Shared universes! So hot right now. The success of the Marvel Cinematic Universe (or MCU as the cool/uncool kids are calling it) has put blood in the water and now studios are scrabbling for their own universe to mine into barren nothingness (there was a part of my brain that died when they announced the creation of a Transformers shared universe as that is a four movie franchise that contains four too many movies.)

Don’t get me wrong I love the Marvel movies but even the most loyal fan must be able to see the rot beginning to set in. Age of Ultron was great but strained under the weight of cameos and continuity that detracted from robot smashing. Every day they seem to announce a new cast member for Captain America: Civil War, which has me worried that we’re going to lose the tight focused awesomeness of Winter Soldier in favour of ‘Look it’s Ant Man! And Vision! And Red Hulk (rumoured)!’

But there is a shared universe that actually benefits from more characters, in fact it thrives upon filling the screen with recognisable names. That is the shared universe of the public domain.

DC Comics/Wildstorm

DC Comics/Wildstorm

Due to the nature of copyright laws there are an awful lot of very cool characters and stories that belong to no one, so therefore they belong to everyone.

Public domain characters abound in two fantastic comics series’, Fables (in which every fairy tale character lives as a refugee in New York) and The League of Extraordinary Gentlemen (more about this later). The nature of public domain being, well, in the public is that the same ideas come up again and again which is why you also have TV shows that are fairly similar to the these two comics. Once Upon a Time has a cast of fairy tale characters in it’s leads and Penny Dreadful focuses upon gothic Victoriana (much like Extraordinary Gentlemen). I will admit more of a liking to the latter.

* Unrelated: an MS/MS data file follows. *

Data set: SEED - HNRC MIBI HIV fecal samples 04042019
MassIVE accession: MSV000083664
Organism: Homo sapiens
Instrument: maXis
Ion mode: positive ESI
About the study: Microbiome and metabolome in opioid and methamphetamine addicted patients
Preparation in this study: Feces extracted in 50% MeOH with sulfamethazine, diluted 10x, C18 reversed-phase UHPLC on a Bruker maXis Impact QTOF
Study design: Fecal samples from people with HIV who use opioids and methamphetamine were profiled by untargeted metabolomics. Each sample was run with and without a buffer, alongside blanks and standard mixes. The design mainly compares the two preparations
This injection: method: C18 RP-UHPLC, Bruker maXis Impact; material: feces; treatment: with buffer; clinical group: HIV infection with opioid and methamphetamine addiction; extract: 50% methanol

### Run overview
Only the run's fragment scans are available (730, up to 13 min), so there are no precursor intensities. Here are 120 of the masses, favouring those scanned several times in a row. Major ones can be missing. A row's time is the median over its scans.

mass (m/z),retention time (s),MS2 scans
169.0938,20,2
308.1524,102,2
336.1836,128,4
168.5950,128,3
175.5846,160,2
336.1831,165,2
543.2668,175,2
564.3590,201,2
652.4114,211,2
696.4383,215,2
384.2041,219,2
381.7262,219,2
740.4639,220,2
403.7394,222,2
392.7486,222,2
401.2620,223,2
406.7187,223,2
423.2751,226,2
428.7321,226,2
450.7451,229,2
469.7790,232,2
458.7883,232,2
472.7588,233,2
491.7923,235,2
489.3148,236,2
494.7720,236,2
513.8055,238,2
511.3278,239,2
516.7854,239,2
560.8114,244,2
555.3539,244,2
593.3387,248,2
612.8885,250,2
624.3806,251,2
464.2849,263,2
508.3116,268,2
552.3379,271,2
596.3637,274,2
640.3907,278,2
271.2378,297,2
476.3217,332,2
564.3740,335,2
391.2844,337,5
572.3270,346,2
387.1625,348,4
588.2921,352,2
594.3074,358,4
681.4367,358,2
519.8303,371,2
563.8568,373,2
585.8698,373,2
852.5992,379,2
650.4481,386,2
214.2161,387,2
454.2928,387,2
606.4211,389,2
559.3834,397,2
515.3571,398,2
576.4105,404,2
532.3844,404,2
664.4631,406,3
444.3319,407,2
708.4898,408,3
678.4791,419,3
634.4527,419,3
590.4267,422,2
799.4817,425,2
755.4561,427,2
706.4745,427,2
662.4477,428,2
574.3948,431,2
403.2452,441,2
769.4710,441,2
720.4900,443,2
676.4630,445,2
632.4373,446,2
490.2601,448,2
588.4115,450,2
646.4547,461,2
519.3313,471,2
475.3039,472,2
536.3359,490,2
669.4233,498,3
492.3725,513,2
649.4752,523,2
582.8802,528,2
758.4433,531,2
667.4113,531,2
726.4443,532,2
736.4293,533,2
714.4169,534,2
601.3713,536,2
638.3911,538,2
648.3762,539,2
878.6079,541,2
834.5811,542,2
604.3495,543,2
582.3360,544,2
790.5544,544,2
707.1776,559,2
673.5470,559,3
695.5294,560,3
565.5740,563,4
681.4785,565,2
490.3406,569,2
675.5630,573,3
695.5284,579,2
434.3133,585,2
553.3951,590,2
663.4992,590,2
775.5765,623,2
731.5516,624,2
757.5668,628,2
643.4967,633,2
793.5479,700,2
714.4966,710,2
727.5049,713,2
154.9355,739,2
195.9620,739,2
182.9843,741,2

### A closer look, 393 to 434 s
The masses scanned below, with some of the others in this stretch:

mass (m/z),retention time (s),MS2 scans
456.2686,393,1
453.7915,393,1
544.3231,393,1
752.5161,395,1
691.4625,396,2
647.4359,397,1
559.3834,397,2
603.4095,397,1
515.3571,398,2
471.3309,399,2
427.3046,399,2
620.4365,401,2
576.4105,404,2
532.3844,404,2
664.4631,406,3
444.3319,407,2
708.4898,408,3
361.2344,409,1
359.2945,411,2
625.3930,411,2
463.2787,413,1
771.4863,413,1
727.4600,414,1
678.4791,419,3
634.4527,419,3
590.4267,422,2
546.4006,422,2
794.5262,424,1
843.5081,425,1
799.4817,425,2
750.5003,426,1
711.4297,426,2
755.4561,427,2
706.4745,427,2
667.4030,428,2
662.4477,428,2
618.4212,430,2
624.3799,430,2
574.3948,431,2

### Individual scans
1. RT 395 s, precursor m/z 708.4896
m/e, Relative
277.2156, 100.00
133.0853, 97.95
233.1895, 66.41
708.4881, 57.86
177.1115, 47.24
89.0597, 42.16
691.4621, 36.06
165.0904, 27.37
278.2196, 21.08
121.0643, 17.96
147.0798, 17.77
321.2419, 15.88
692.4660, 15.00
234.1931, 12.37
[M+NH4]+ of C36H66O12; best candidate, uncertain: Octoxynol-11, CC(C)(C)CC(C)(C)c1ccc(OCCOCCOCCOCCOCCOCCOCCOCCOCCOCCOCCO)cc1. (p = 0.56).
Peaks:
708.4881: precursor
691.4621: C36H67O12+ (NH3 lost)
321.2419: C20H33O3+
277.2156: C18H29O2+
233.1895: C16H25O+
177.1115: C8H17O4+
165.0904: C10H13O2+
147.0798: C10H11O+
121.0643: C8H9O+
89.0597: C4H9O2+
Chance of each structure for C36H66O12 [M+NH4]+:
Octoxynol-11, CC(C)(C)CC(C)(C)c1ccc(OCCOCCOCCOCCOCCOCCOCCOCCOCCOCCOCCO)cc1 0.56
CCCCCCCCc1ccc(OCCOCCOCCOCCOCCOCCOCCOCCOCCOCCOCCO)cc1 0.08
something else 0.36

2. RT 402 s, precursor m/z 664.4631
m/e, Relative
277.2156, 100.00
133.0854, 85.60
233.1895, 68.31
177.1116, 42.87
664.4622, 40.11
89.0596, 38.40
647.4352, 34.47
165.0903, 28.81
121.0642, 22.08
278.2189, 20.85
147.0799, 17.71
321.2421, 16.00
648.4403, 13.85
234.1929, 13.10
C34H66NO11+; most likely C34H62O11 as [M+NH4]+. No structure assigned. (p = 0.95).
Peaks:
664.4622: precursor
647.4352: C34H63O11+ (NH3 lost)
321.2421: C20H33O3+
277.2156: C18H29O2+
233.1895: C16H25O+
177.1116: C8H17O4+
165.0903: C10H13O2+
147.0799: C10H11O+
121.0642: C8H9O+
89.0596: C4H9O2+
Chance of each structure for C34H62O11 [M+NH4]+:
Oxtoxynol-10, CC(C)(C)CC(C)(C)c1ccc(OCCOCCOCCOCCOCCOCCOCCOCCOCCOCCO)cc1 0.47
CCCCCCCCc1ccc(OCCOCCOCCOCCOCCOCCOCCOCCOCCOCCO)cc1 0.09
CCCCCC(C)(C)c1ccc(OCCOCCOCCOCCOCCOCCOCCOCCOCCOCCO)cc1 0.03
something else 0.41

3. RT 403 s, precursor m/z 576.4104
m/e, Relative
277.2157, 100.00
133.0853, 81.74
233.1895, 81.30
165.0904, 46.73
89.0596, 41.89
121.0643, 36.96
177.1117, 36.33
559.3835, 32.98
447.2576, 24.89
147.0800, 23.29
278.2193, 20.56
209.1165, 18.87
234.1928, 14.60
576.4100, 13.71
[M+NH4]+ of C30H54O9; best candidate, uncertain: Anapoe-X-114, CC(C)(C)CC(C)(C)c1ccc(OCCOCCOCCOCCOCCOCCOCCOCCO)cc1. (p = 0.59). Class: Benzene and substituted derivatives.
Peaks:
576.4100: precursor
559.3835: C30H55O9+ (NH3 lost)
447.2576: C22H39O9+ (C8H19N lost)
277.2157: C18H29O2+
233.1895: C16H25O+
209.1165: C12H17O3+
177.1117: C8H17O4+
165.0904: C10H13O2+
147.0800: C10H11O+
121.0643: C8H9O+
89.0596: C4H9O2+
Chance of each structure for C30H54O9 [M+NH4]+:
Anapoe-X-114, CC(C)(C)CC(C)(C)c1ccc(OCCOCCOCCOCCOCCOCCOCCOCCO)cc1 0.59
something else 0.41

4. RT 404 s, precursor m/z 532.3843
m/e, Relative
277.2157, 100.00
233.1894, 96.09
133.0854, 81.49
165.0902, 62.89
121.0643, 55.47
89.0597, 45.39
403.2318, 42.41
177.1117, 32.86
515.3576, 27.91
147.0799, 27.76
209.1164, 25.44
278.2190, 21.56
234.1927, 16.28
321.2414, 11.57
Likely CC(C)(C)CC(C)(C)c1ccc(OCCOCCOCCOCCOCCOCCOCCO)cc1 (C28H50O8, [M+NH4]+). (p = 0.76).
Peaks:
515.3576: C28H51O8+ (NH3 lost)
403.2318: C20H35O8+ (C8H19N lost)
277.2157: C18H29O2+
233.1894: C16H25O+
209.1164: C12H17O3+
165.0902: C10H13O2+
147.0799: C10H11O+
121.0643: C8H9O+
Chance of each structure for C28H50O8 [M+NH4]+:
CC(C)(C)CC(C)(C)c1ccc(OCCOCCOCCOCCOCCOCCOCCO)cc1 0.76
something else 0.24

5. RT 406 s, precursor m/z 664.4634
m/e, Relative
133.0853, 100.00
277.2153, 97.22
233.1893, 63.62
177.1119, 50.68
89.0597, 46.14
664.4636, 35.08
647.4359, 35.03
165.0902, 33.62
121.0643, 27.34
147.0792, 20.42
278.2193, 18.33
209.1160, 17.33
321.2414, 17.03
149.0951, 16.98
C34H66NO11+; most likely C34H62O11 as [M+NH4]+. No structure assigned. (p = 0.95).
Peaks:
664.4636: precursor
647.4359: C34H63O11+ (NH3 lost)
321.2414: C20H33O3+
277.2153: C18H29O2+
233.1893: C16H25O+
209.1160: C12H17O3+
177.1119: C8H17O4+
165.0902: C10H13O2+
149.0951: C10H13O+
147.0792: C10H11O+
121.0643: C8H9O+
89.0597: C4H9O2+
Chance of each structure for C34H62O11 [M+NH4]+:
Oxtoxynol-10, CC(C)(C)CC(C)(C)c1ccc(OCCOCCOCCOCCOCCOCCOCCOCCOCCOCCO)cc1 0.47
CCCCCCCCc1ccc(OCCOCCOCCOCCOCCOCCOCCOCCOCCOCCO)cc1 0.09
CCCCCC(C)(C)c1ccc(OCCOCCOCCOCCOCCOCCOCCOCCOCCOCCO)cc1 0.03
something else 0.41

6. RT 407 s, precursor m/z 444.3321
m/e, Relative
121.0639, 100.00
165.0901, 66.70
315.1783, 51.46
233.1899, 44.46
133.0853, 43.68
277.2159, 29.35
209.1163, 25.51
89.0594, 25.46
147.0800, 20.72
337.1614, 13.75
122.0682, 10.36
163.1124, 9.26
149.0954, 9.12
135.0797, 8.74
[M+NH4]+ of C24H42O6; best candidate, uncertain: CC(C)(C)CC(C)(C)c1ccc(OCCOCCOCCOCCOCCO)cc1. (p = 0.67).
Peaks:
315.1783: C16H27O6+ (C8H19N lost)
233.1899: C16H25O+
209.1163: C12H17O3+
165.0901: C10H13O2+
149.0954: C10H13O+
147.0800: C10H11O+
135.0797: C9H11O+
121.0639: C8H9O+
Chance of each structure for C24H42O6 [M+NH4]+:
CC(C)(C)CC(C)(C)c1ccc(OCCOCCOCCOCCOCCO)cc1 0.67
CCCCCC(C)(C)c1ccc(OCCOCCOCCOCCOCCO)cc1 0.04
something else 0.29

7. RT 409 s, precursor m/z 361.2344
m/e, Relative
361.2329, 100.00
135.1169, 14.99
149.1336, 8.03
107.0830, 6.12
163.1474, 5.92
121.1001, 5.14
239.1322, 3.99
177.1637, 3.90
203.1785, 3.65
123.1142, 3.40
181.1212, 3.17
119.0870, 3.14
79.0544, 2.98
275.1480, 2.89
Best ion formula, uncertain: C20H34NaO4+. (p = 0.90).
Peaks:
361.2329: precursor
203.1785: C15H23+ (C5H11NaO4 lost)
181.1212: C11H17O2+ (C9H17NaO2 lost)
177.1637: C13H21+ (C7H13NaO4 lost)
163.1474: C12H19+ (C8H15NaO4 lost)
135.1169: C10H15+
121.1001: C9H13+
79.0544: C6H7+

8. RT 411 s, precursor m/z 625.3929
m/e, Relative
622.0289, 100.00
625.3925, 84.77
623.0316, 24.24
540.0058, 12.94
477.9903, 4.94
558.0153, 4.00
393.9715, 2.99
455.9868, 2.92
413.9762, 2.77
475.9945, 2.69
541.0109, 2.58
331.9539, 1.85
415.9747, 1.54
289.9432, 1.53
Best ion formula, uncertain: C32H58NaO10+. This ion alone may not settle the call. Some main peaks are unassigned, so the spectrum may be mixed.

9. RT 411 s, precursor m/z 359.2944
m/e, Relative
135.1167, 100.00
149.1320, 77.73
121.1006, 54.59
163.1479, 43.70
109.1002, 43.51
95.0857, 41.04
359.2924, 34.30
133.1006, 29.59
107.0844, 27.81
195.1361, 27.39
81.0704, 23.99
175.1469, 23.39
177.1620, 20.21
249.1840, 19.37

A misspent youth of reading Gothic horror has meant that when I watched the first episode of Penny Dreadful I nearly peed a little when a character introduced himself as Doctor Victor Frankenstein before he was asked to help perform an autopsy on a vampire. The great thing about Penny Dreadful is that at any second there is the chance that a new character will appear and introduce himself as Doctor Jekyll or Doctor Moreau or Captain Nemo, and we’ll get to see what new adventures these characters will engage in.

Another series which is spawned from public domain literature is Kim Newman’s Anno Dracula series of novels. The first book tells the story of an England in which Queen Victoria, heartbroken after the death of Albert marries a dashing Romanian prince, Vlad Tepes (aka Dracula), and vampirism spreads across England. Characters from all kinds of literature and film appear throughout the series and part of the fun of reading them is spotting the references you understand, and getting a little look how smart I am buzz as well.

The same applies very much so for Alan Moore’s League of Extraordinary Gentlemen books which began as a sort of Victorian X-Men and gradually evolved into a vast epic in which public domain ceased to matter and characters like James Bond, Harry Potter, and Charles Foster Kane became (without being named) main characters and villains. Throughout the nine books in the series there are so many cameos and references it is hard to keep up but when you do get something that is a little obscure it adds to your enjoyment of the book greatly.

The best thing about this shared universe is that it is boundless. It is not held in check by whether or not the characters are owned by Marvel or DC or which movies they are contracted to appear in. All manner of character and story combinations can occur and help these character retain their immortality long after their creation.